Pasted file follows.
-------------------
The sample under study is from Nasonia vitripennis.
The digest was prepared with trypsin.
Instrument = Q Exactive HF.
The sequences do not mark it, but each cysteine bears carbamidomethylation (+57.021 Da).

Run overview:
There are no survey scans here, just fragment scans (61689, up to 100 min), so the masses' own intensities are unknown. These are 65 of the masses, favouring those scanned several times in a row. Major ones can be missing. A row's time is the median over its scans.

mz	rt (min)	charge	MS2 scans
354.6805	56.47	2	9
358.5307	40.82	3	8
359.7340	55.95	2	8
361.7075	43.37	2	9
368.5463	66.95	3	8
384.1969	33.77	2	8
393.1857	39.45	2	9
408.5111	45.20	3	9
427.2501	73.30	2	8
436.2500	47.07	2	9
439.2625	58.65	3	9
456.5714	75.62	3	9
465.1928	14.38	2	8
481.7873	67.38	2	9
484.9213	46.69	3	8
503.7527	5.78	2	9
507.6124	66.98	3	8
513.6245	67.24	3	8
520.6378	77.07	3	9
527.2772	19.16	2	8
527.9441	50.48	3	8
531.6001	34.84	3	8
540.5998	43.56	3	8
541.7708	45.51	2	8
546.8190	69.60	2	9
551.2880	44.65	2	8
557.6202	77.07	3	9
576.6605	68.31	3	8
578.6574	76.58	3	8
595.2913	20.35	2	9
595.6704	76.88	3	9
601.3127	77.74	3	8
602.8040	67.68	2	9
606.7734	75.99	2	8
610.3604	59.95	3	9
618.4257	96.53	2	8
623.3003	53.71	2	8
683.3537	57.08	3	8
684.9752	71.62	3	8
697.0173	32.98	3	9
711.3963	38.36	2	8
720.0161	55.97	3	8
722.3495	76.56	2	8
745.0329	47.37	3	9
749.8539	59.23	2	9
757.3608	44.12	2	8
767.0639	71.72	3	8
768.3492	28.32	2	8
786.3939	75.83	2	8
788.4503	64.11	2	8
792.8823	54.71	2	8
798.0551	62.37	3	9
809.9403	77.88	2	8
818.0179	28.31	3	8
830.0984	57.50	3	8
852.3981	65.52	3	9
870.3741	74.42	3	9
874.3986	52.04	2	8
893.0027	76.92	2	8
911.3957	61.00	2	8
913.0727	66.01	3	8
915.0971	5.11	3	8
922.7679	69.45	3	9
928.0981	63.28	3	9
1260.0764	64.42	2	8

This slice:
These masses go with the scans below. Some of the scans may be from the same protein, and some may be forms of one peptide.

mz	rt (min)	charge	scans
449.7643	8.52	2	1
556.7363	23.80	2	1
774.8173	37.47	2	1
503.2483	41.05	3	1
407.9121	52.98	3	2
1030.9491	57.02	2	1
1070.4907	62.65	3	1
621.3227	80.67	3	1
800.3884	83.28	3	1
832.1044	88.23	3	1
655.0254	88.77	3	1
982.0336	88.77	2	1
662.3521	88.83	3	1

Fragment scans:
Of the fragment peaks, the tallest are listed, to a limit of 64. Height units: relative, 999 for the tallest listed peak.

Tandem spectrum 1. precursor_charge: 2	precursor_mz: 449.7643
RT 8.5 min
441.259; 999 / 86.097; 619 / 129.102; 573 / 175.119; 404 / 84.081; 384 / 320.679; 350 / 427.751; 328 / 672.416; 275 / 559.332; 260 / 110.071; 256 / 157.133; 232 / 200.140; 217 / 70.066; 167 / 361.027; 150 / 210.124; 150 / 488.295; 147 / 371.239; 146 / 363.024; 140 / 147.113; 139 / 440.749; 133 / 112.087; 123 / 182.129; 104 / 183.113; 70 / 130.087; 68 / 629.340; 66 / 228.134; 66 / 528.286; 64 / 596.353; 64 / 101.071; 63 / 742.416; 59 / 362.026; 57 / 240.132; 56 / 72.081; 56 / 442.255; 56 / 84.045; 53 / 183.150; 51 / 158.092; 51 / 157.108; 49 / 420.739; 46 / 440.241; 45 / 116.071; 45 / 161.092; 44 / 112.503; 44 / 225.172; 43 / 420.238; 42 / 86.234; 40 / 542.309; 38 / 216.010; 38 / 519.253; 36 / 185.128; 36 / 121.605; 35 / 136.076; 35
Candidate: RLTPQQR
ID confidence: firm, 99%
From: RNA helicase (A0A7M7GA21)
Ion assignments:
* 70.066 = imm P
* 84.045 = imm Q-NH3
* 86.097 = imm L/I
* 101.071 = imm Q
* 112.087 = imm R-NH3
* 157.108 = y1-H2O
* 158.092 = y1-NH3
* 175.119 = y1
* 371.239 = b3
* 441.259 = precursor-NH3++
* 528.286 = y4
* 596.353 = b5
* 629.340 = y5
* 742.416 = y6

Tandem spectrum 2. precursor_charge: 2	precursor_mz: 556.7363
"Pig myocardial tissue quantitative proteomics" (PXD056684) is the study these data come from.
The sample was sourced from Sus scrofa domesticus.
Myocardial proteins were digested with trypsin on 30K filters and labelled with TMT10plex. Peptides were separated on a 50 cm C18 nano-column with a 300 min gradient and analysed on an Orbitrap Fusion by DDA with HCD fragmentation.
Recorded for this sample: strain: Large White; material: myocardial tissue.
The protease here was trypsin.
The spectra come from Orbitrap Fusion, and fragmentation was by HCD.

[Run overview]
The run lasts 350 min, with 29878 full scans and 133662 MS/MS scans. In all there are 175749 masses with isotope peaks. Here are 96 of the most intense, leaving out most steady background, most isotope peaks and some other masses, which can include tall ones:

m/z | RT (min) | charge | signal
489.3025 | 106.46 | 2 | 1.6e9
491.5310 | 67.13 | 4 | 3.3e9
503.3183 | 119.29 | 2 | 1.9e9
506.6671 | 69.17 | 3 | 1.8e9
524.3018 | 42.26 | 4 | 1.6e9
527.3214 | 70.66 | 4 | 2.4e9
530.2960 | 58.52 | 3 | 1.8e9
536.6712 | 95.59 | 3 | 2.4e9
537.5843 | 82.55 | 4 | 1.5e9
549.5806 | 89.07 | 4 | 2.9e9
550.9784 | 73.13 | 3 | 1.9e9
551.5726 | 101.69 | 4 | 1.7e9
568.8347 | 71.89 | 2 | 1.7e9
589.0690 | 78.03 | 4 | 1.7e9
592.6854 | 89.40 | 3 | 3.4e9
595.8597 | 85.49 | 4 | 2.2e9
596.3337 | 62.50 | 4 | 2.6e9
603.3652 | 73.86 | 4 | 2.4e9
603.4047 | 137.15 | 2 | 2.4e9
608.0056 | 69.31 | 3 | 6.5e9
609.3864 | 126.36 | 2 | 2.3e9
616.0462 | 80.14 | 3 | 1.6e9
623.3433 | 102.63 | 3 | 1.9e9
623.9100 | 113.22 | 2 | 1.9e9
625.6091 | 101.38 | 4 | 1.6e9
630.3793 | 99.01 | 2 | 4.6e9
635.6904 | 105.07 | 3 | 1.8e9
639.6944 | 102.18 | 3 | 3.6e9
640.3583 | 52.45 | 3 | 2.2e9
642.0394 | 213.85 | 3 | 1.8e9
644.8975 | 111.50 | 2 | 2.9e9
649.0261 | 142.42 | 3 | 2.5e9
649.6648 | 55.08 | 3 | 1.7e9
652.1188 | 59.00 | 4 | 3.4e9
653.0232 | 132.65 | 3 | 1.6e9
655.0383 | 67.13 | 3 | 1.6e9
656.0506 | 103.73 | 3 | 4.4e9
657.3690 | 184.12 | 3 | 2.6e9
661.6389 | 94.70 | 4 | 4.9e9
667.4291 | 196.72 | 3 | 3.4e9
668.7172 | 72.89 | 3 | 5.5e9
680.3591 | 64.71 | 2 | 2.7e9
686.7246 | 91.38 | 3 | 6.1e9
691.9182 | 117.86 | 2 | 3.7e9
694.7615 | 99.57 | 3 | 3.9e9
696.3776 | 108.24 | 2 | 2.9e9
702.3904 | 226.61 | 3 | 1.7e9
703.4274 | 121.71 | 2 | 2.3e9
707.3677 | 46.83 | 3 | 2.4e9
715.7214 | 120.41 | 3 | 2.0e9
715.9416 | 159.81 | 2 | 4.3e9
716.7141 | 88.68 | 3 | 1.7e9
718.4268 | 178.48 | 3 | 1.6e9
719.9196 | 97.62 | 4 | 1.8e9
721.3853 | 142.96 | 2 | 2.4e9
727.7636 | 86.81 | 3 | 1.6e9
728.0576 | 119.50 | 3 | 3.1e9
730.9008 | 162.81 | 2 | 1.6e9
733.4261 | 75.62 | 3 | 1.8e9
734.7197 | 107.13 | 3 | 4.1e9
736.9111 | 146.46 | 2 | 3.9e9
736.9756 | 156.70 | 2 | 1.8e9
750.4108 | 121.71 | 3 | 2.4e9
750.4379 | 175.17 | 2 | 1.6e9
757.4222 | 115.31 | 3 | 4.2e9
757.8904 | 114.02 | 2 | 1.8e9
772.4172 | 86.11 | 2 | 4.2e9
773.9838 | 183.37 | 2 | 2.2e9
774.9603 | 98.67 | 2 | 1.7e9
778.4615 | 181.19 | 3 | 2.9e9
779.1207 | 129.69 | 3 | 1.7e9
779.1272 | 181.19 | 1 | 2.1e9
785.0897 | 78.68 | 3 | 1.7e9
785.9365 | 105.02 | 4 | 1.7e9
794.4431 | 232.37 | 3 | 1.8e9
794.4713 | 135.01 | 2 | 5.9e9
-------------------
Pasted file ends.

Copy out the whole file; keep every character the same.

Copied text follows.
The sample under study is from Nasonia vitripennis.
The digest was prepared with trypsin.
Instrument = Q Exactive HF.
The sequences do not mark it, but each cysteine bears carbamidomethylation (+57.021 Da).

Run overview:
There are no survey scans here, just fragment scans (61689, up to 100 min), so the masses' own intensities are unknown. These are 65 of the masses, favouring those scanned several times in a row. Major ones can be missing. A row's time is the median over its scans.

mz	rt (min)	charge	MS2 scans
354.6805	56.47	2	9
358.5307	40.82	3	8
359.7340	55.95	2	8
361.7075	43.37	2	9
368.5463	66.95	3	8
384.1969	33.77	2	8
393.1857	39.45	2	9
408.5111	45.20	3	9
427.2501	73.30	2	8
436.2500	47.07	2	9
439.2625	58.65	3	9
456.5714	75.62	3	9
465.1928	14.38	2	8
481.7873	67.38	2	9
484.9213	46.69	3	8
503.7527	5.78	2	9
507.6124	66.98	3	8
513.6245	67.24	3	8
520.6378	77.07	3	9
527.2772	19.16	2	8
527.9441	50.48	3	8
531.6001	34.84	3	8
540.5998	43.56	3	8
541.7708	45.51	2	8
546.8190	69.60	2	9
551.2880	44.65	2	8
557.6202	77.07	3	9
576.6605	68.31	3	8
578.6574	76.58	3	8
595.2913	20.35	2	9
595.6704	76.88	3	9
601.3127	77.74	3	8
602.8040	67.68	2	9
606.7734	75.99	2	8
610.3604	59.95	3	9
618.4257	96.53	2	8
623.3003	53.71	2	8
683.3537	57.08	3	8
684.9752	71.62	3	8
697.0173	32.98	3	9
711.3963	38.36	2	8
720.0161	55.97	3	8
722.3495	76.56	2	8
745.0329	47.37	3	9
749.8539	59.23	2	9
757.3608	44.12	2	8
767.0639	71.72	3	8
768.3492	28.32	2	8
786.3939	75.83	2	8
788.4503	64.11	2	8
792.8823	54.71	2	8
798.0551	62.37	3	9
809.9403	77.88	2	8
818.0179	28.31	3	8
830.0984	57.50	3	8
852.3981	65.52	3	9
870.3741	74.42	3	9
874.3986	52.04	2	8
893.0027	76.92	2	8
911.3957	61.00	2	8
913.0727	66.01	3	8
915.0971	5.11	3	8
922.7679	69.45	3	9
928.0981	63.28	3	9
1260.0764	64.42	2	8

This slice:
These masses go with the scans below. Some of the scans may be from the same protein, and some may be forms of one peptide.

mz	rt (min)	charge	scans
449.7643	8.52	2	1
556.7363	23.80	2	1
774.8173	37.47	2	1
503.2483	41.05	3	1
407.9121	52.98	3	2
1030.9491	57.02	2	1
1070.4907	62.65	3	1
621.3227	80.67	3	1
800.3884	83.28	3	1
832.1044	88.23	3	1
655.0254	88.77	3	1
982.0336	88.77	2	1
662.3521	88.83	3	1

Fragment scans:
Of the fragment peaks, the tallest are listed, to a limit of 64. Height units: relative, 999 for the tallest listed peak.

Tandem spectrum 1. precursor_charge: 2	precursor_mz: 449.7643
RT 8.5 min
441.259; 999 / 86.097; 619 / 129.102; 573 / 175.119; 404 / 84.081; 384 / 320.679; 350 / 427.751; 328 / 672.416; 275 / 559.332; 260 / 110.071; 256 / 157.133; 232 / 200.140; 217 / 70.066; 167 / 361.027; 150 / 210.124; 150 / 488.295; 147 / 371.239; 146 / 363.024; 140 / 147.113; 139 / 440.749; 133 / 112.087; 123 / 182.129; 104 / 183.113; 70 / 130.087; 68 / 629.340; 66 / 228.134; 66 / 528.286; 64 / 596.353; 64 / 101.071; 63 / 742.416; 59 / 362.026; 57 / 240.132; 56 / 72.081; 56 / 442.255; 56 / 84.045; 53 / 183.150; 51 / 158.092; 51 / 157.108; 49 / 420.739; 46 / 440.241; 45 / 116.071; 45 / 161.092; 44 / 112.503; 44 / 225.172; 43 / 420.238; 42 / 86.234; 40 / 542.309; 38 / 216.010; 38 / 519.253; 36 / 185.128; 36 / 121.605; 35 / 136.076; 35
Candidate: RLTPQQR
ID confidence: firm, 99%
From: RNA helicase (A0A7M7GA21)
Ion assignments:
* 70.066 = imm P
* 84.045 = imm Q-NH3
* 86.097 = imm L/I
* 101.071 = imm Q
* 112.087 = imm R-NH3
* 157.108 = y1-H2O
* 158.092 = y1-NH3
* 175.119 = y1
* 371.239 = b3
* 441.259 = precursor-NH3++
* 528.286 = y4
* 596.353 = b5
* 629.340 = y5
* 742.416 = y6

Tandem spectrum 2. precursor_charge: 2	precursor_mz: 556.7363
"Pig myocardial tissue quantitative proteomics" (PXD056684) is the study these data come from.
The sample was sourced from Sus scrofa domesticus.
Myocardial proteins were digested with trypsin on 30K filters and labelled with TMT10plex. Peptides were separated on a 50 cm C18 nano-column with a 300 min gradient and analysed on an Orbitrap Fusion by DDA with HCD fragmentation.
Recorded for this sample: strain: Large White; material: myocardial tissue.
The protease here was trypsin.
The spectra come from Orbitrap Fusion, and fragmentation was by HCD.

[Run overview]
The run lasts 350 min, with 29878 full scans and 133662 MS/MS scans. In all there are 175749 masses with isotope peaks. Here are 96 of the most intense, leaving out most steady background, most isotope peaks and some other masses, which can include tall ones:

m/z | RT (min) | charge | signal
489.3025 | 106.46 | 2 | 1.6e9
491.5310 | 67.13 | 4 | 3.3e9
503.3183 | 119.29 | 2 | 1.9e9
506.6671 | 69.17 | 3 | 1.8e9
524.3018 | 42.26 | 4 | 1.6e9
527.3214 | 70.66 | 4 | 2.4e9
530.2960 | 58.52 | 3 | 1.8e9
536.6712 | 95.59 | 3 | 2.4e9
537.5843 | 82.55 | 4 | 1.5e9
549.5806 | 89.07 | 4 | 2.9e9
550.9784 | 73.13 | 3 | 1.9e9
551.5726 | 101.69 | 4 | 1.7e9
568.8347 | 71.89 | 2 | 1.7e9
589.0690 | 78.03 | 4 | 1.7e9
592.6854 | 89.40 | 3 | 3.4e9
595.8597 | 85.49 | 4 | 2.2e9
596.3337 | 62.50 | 4 | 2.6e9
603.3652 | 73.86 | 4 | 2.4e9
603.4047 | 137.15 | 2 | 2.4e9
608.0056 | 69.31 | 3 | 6.5e9
609.3864 | 126.36 | 2 | 2.3e9
616.0462 | 80.14 | 3 | 1.6e9
623.3433 | 102.63 | 3 | 1.9e9
623.9100 | 113.22 | 2 | 1.9e9
625.6091 | 101.38 | 4 | 1.6e9
630.3793 | 99.01 | 2 | 4.6e9
635.6904 | 105.07 | 3 | 1.8e9
639.6944 | 102.18 | 3 | 3.6e9
640.3583 | 52.45 | 3 | 2.2e9
642.0394 | 213.85 | 3 | 1.8e9
644.8975 | 111.50 | 2 | 2.9e9
649.0261 | 142.42 | 3 | 2.5e9
649.6648 | 55.08 | 3 | 1.7e9
652.1188 | 59.00 | 4 | 3.4e9
653.0232 | 132.65 | 3 | 1.6e9
655.0383 | 67.13 | 3 | 1.6e9
656.0506 | 103.73 | 3 | 4.4e9
657.3690 | 184.12 | 3 | 2.6e9
661.6389 | 94.70 | 4 | 4.9e9
667.4291 | 196.72 | 3 | 3.4e9
668.7172 | 72.89 | 3 | 5.5e9
680.3591 | 64.71 | 2 | 2.7e9
686.7246 | 91.38 | 3 | 6.1e9
691.9182 | 117.86 | 2 | 3.7e9
694.7615 | 99.57 | 3 | 3.9e9
696.3776 | 108.24 | 2 | 2.9e9
702.3904 | 226.61 | 3 | 1.7e9
703.4274 | 121.71 | 2 | 2.3e9
707.3677 | 46.83 | 3 | 2.4e9
715.7214 | 120.41 | 3 | 2.0e9
715.9416 | 159.81 | 2 | 4.3e9
716.7141 | 88.68 | 3 | 1.7e9
718.4268 | 178.48 | 3 | 1.6e9
719.9196 | 97.62 | 4 | 1.8e9
721.3853 | 142.96 | 2 | 2.4e9
727.7636 | 86.81 | 3 | 1.6e9
728.0576 | 119.50 | 3 | 3.1e9
730.9008 | 162.81 | 2 | 1.6e9
733.4261 | 75.62 | 3 | 1.8e9
734.7197 | 107.13 | 3 | 4.1e9
736.9111 | 146.46 | 2 | 3.9e9
736.9756 | 156.70 | 2 | 1.8e9
750.4108 | 121.71 | 3 | 2.4e9
750.4379 | 175.17 | 2 | 1.6e9
757.4222 | 115.31 | 3 | 4.2e9
757.8904 | 114.02 | 2 | 1.8e9
772.4172 | 86.11 | 2 | 4.2e9
773.9838 | 183.37 | 2 | 2.2e9
774.9603 | 98.67 | 2 | 1.7e9
778.4615 | 181.19 | 3 | 2.9e9
779.1207 | 129.69 | 3 | 1.7e9
779.1272 | 181.19 | 1 | 2.1e9
785.0897 | 78.68 | 3 | 1.7e9
785.9365 | 105.02 | 4 | 1.7e9
794.4431 | 232.37 | 3 | 1.8e9
794.4713 | 135.01 | 2 | 5.9e9